Inappropriate toys, video games can be harmful
DALLAS – Dec. 10, 2018 – Parents and adults have a lot of options when selecting the appropriate toys and games to give while supporting children’s development and safety.
Dr. Joel Steinberg, pediatrician at UT Southwestern Medical Center, says, “Parents should be very careful selecting presents that may encourage violent behaviors, such as toy guns, knives, bows and arrows, computer games, or violent videos.”
The American Academy of Pediatrics recommends reviewing a video game’s content before allowing a child or teen to buy it, download it, or play it on- or offline. Parents and caregivers are often unaware of the content of video games, including factors such as virtual violence and mature sexual content. “Studies of children exposed to violent media have shown that they may become numb to violence, imitate the violence, and show
Other safe shopping recommendations for infants and preschoolers include:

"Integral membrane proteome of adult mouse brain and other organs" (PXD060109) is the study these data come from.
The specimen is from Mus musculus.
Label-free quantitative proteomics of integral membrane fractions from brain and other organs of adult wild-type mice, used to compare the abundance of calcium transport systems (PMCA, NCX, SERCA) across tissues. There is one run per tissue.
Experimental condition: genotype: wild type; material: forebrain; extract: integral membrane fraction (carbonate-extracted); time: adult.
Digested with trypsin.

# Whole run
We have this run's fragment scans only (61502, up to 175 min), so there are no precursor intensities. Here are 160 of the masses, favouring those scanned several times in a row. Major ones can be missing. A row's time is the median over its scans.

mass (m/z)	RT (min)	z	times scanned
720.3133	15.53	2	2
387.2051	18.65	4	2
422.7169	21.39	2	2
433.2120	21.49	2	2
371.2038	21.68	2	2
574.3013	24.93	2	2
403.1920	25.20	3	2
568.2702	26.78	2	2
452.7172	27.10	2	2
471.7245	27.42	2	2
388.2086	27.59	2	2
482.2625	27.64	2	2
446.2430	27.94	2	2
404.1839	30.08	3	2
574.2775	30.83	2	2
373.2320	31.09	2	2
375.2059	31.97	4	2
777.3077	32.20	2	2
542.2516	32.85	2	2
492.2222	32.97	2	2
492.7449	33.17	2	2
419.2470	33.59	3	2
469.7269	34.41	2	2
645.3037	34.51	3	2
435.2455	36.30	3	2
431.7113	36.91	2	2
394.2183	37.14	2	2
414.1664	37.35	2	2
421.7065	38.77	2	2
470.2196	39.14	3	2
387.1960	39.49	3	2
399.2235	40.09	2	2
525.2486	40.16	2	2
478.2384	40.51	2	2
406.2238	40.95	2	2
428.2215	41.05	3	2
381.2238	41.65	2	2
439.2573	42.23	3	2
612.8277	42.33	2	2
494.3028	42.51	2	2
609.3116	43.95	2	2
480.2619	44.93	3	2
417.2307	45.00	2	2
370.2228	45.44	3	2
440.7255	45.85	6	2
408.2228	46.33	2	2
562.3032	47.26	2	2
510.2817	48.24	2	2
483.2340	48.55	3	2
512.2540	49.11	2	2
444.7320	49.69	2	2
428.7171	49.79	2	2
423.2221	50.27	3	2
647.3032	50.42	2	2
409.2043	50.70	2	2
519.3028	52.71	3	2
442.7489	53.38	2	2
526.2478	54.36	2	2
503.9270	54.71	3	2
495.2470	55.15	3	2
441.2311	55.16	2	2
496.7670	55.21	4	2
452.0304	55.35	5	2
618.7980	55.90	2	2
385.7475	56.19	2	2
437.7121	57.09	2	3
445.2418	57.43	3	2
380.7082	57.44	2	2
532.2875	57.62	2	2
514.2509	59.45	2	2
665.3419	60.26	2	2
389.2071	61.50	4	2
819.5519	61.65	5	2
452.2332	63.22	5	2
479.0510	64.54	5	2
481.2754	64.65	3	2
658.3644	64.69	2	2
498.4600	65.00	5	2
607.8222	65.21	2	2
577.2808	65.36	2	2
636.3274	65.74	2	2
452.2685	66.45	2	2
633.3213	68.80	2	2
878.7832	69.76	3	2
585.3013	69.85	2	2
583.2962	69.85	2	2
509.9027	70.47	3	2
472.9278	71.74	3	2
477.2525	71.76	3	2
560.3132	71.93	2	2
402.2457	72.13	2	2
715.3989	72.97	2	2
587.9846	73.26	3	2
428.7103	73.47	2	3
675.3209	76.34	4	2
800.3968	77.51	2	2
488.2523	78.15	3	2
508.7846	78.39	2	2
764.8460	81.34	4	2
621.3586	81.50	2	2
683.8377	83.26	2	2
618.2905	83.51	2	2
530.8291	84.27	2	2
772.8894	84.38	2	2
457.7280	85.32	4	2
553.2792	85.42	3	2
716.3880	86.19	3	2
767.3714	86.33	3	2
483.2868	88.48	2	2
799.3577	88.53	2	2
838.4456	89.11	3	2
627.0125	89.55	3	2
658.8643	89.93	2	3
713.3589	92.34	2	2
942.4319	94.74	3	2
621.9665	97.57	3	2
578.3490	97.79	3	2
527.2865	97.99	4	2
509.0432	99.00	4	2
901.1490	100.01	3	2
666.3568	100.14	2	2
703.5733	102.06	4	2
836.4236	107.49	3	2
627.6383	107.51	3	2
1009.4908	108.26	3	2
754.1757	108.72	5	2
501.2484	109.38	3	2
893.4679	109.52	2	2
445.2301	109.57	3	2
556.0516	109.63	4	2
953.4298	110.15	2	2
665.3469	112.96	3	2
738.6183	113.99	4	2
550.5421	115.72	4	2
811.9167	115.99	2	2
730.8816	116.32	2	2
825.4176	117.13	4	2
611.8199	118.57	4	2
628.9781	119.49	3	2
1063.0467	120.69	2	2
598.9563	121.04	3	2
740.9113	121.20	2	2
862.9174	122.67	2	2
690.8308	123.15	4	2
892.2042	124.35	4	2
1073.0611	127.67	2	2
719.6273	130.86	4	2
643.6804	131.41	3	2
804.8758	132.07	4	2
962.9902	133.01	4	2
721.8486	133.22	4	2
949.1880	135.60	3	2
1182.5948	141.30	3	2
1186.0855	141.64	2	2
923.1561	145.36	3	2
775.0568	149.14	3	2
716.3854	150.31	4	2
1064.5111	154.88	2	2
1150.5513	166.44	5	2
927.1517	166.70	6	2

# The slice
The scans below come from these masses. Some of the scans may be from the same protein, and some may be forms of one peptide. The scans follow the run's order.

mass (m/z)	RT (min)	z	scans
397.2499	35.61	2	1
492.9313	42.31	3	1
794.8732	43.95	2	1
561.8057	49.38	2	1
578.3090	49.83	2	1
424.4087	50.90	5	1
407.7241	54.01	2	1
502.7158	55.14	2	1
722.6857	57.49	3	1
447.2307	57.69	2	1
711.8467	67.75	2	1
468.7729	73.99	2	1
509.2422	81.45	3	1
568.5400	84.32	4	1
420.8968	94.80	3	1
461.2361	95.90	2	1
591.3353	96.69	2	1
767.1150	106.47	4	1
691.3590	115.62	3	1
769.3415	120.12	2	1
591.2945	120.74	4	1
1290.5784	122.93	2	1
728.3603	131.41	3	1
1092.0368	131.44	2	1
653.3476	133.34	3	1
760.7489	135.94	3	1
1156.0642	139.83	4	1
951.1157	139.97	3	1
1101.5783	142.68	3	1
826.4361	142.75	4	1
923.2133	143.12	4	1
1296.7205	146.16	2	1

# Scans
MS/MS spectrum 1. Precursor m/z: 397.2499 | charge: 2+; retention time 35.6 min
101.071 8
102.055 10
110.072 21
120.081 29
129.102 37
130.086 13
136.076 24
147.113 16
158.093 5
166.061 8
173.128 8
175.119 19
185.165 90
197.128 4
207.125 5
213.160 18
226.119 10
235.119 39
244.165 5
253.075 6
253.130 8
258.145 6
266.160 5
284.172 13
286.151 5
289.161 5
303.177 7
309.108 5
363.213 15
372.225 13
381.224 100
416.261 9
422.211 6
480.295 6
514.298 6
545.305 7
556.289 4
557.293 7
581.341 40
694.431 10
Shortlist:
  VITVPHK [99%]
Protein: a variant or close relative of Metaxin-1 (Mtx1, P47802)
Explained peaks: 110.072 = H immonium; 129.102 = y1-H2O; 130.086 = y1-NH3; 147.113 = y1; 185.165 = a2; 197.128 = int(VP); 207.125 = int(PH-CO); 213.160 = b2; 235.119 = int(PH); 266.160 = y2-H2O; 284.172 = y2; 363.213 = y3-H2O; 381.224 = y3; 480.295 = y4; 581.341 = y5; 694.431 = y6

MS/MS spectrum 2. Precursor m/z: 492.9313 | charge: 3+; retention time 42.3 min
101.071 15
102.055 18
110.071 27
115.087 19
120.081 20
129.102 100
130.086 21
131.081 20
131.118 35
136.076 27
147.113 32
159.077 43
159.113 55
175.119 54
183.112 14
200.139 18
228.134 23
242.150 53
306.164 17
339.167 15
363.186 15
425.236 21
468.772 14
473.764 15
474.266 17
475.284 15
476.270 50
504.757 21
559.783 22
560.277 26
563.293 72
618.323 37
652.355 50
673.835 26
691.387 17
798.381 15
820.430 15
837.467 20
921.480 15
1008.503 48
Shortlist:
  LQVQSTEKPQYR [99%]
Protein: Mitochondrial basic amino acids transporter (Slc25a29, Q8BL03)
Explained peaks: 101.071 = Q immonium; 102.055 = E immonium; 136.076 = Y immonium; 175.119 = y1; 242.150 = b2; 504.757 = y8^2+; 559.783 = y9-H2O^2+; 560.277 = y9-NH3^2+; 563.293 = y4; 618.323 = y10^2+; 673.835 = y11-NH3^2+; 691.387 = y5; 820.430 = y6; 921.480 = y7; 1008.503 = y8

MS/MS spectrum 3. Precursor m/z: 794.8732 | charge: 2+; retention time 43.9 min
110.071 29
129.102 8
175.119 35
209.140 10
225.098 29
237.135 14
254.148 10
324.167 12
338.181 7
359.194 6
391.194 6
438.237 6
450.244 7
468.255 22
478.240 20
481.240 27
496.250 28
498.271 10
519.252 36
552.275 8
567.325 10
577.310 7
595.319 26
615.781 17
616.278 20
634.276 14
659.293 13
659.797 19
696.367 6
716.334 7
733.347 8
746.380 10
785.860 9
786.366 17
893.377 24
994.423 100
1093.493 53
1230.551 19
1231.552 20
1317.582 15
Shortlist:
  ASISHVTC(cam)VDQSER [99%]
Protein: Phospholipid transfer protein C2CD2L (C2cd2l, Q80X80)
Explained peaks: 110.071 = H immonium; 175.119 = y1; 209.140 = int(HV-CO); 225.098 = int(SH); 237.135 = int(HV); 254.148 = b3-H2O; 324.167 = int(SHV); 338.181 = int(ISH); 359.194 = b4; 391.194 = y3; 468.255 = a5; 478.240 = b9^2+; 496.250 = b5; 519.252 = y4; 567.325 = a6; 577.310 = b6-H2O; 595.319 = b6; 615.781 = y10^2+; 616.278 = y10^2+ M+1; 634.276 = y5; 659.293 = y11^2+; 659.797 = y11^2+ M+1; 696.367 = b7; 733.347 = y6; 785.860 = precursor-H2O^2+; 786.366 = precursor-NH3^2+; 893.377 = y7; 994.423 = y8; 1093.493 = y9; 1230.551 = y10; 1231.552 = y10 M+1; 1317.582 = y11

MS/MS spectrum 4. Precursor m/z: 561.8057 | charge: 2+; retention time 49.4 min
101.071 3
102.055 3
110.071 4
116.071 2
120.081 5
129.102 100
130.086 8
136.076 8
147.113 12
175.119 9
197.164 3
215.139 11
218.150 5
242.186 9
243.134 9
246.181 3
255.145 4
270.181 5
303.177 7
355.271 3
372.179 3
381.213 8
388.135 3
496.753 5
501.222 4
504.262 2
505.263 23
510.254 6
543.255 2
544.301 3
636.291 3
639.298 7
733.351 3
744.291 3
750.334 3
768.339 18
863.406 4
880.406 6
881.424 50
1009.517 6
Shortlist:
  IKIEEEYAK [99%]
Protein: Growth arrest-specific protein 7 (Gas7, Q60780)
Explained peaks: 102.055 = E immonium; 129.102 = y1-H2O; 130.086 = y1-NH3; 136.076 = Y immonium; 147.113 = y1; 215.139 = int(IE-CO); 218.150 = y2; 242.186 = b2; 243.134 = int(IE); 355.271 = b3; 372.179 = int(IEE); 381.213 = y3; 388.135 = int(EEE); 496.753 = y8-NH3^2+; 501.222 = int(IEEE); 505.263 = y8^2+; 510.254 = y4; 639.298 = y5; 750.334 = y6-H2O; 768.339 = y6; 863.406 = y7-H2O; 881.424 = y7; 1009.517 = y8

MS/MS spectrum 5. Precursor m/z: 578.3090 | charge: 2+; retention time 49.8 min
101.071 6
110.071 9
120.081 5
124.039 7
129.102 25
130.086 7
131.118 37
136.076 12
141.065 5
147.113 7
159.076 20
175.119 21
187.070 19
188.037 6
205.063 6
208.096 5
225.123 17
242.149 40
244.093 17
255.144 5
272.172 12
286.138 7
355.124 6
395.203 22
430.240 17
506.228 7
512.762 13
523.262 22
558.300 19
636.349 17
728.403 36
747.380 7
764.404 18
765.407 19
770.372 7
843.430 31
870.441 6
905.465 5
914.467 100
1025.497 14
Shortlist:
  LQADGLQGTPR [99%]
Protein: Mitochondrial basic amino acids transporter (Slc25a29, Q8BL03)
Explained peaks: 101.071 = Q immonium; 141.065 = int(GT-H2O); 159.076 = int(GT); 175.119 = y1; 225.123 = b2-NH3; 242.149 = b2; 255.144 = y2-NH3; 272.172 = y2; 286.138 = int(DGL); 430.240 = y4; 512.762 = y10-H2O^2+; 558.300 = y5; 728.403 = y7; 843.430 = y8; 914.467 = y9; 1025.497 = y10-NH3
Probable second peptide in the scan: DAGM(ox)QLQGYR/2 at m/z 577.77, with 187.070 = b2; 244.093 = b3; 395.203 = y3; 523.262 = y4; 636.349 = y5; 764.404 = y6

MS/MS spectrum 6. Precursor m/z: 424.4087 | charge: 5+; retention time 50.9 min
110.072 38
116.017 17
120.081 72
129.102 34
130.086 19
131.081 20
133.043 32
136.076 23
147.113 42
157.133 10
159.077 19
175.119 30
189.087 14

- Developmentally appropriate toys that are colorful and have different textures will grab a young child’s attention and stimulate the senses.
- Toys that are above a child’s age level can pose a safety hazard so check for warnings, especially about the risk of choking on parts.
- Pretest a noise-making toy next to your ear. If the sound is too loud or irritating for you, then it’s likely to be harmful to your child.
- Pull toys with strings more than 12 inches in length could pose a strangulation hazard for babies and toddlers.
About UT Southwestern Medical Center
UT Southwestern, one of the premier academic medical centers in the nation, integrates pioneering biomedical research with exceptional clinical care and education. The institution’s faculty has received six Nobel Prizes, and includes 22 members of the National Academy of Sciences, 17 members of the National Academy of Medicine, and 15 Howard Hughes Medical Institute Investigators. The faculty of more than 2,700 is responsible for groundbreaking medical advances and is committed to translating science-driven research quickly to new clinical treatments. UT Southwestern physicians provide care in about 80 specialties to more than 105,000 hospitalized patients, nearly 370,000 emergency room cases, and oversee approximately 2.4 million outpatient visits a year.